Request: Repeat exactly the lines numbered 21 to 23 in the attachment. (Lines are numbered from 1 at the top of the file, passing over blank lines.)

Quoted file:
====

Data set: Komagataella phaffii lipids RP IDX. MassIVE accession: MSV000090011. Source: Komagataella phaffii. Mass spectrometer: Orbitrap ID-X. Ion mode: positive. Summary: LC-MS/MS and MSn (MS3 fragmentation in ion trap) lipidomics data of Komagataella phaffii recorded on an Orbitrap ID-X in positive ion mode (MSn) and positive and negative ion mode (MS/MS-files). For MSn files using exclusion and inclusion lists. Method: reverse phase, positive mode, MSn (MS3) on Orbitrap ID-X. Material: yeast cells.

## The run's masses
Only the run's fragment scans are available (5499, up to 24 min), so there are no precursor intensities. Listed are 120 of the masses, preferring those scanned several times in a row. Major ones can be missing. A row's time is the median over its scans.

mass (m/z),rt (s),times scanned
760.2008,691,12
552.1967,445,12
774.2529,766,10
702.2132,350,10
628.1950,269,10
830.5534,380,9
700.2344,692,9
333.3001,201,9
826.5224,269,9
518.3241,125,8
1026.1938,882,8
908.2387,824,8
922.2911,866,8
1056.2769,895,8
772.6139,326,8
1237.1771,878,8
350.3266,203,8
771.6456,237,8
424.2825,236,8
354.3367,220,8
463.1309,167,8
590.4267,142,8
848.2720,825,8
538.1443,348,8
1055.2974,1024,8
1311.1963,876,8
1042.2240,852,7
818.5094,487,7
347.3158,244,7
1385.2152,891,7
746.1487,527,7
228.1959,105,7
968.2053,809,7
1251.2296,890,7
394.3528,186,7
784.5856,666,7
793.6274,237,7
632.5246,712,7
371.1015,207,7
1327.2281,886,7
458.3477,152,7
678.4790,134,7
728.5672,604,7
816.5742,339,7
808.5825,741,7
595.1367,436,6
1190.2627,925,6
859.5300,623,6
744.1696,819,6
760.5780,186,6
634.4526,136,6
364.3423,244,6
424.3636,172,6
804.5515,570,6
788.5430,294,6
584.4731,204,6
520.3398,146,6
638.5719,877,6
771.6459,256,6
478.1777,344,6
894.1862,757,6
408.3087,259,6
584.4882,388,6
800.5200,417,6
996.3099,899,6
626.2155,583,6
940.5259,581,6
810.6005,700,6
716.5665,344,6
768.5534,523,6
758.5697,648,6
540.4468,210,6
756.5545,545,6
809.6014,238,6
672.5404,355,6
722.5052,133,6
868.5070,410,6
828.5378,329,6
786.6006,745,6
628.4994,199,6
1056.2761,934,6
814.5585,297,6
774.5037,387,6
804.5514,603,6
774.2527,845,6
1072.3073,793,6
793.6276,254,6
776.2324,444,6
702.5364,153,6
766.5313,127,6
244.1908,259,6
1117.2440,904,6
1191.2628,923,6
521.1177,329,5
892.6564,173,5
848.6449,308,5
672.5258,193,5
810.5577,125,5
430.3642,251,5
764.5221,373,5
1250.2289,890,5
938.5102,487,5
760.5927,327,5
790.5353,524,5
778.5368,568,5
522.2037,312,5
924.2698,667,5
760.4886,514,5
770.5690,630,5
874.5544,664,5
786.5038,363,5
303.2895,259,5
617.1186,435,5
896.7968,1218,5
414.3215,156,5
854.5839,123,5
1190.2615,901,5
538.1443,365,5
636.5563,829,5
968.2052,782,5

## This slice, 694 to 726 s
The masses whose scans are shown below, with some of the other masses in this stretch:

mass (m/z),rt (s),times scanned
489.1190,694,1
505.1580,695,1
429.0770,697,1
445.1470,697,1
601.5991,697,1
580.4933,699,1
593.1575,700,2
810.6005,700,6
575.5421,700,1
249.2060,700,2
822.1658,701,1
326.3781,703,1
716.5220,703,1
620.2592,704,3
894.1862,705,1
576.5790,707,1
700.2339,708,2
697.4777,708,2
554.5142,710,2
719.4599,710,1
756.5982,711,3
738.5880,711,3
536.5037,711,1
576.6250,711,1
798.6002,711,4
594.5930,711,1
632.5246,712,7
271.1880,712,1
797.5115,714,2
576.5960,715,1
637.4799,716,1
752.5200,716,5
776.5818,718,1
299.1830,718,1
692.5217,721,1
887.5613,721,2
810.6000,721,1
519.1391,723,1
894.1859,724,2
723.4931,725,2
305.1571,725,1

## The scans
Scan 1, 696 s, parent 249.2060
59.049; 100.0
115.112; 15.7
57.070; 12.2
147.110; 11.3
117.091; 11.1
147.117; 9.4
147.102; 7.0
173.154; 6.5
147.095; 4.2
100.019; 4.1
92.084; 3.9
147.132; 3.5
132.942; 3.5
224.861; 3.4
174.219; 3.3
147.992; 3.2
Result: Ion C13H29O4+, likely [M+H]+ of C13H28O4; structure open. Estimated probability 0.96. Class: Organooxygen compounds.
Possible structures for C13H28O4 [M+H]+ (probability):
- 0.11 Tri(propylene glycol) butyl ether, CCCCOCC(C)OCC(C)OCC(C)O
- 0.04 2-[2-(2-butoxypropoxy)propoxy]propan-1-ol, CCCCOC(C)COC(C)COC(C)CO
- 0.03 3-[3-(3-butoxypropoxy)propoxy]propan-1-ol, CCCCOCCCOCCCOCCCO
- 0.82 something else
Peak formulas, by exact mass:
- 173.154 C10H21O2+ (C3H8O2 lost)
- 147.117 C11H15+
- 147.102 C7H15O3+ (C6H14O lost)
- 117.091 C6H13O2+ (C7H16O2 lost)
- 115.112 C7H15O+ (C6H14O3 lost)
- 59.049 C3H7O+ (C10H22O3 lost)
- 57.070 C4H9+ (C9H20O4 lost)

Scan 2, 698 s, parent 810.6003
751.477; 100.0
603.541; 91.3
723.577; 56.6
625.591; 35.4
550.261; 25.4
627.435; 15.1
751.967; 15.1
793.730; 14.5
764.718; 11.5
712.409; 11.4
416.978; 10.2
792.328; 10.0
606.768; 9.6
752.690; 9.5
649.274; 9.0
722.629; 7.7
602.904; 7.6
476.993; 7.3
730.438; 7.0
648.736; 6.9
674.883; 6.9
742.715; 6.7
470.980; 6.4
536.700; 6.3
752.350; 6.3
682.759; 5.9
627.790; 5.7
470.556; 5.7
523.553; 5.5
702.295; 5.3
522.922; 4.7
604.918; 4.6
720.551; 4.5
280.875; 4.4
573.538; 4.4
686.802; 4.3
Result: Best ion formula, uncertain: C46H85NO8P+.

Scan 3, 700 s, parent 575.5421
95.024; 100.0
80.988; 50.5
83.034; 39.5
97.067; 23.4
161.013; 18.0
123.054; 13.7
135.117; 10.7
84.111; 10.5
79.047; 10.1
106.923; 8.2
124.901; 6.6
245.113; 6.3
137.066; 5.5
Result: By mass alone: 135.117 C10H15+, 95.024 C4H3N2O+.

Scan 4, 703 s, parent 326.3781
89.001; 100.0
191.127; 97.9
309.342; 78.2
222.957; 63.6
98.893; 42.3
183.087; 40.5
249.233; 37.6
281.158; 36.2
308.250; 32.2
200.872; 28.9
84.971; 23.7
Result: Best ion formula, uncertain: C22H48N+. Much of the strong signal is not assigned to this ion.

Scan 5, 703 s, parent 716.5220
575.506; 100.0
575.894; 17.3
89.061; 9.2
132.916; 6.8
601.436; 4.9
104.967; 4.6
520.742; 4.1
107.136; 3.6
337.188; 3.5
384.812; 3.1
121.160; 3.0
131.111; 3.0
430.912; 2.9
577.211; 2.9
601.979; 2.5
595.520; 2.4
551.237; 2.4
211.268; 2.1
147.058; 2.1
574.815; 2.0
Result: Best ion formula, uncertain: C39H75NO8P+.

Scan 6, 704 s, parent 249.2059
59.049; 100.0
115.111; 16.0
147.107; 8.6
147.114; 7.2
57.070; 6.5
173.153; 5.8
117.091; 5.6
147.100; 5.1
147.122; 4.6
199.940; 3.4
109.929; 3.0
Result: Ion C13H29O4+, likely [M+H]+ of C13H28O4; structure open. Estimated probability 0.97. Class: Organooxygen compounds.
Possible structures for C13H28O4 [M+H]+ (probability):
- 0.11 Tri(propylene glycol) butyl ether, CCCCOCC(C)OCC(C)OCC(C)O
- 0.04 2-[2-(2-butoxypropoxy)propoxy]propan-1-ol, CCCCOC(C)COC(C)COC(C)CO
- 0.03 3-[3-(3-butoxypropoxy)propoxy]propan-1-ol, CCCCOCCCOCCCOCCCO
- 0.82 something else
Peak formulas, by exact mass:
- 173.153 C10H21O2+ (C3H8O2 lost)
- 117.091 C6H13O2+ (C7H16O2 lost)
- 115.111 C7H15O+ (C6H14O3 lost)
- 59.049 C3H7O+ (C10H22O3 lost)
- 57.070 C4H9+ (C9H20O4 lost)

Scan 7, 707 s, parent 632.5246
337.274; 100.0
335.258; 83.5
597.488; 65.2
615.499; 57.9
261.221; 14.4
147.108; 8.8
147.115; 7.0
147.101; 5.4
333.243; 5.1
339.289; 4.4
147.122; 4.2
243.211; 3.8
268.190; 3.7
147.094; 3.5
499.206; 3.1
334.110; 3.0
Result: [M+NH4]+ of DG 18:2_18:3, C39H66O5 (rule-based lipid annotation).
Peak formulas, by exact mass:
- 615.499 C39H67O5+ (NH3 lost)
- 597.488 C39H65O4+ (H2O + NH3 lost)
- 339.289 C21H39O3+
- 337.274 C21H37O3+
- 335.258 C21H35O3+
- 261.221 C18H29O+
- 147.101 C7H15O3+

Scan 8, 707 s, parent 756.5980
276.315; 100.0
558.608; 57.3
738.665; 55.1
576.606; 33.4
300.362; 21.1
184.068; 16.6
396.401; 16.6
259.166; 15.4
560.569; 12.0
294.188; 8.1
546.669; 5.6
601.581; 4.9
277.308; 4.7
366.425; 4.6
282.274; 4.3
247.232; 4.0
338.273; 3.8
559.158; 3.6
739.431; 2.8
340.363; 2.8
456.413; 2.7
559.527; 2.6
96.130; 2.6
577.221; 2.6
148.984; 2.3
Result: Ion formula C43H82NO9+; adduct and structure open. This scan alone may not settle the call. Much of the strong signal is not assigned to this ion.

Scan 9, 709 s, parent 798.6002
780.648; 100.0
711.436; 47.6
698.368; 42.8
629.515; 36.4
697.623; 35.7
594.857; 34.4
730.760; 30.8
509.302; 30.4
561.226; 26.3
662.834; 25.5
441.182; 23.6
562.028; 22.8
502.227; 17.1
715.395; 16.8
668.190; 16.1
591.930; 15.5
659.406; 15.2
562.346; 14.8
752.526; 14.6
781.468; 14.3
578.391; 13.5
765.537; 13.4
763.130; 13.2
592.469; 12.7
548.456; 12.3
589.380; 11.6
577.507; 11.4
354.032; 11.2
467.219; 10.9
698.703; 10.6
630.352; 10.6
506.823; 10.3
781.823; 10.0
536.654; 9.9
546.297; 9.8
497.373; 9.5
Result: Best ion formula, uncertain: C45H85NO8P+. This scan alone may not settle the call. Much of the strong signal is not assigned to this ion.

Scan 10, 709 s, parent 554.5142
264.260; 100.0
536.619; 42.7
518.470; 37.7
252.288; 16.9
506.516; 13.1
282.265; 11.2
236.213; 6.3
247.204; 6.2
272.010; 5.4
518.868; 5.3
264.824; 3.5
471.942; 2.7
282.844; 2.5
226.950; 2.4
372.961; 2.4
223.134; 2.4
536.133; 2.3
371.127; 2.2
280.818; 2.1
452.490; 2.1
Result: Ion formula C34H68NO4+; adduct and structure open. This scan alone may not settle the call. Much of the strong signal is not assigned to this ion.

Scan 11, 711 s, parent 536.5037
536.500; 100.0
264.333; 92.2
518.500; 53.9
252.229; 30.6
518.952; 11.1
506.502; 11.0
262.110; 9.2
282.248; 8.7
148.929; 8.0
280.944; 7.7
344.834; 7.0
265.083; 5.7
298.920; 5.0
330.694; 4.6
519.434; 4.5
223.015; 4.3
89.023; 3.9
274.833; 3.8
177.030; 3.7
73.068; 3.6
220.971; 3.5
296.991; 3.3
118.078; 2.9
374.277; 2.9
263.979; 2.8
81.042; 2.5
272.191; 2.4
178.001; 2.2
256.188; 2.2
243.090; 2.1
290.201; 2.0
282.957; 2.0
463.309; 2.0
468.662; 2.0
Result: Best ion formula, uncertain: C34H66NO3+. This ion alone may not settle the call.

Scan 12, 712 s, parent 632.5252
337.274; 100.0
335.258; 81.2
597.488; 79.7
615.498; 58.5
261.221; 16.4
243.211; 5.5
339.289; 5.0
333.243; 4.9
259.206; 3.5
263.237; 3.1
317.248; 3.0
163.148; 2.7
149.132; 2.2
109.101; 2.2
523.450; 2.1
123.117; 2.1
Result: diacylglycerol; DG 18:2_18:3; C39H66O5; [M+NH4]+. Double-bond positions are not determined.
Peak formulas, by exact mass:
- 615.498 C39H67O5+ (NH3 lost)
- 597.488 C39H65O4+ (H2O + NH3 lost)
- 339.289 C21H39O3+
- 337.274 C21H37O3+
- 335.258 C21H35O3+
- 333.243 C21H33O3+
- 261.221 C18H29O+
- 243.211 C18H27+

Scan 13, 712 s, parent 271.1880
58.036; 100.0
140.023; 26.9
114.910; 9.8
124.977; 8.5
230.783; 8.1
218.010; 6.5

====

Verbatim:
350.3266,203,8
771.6456,237,8
424.2825,236,8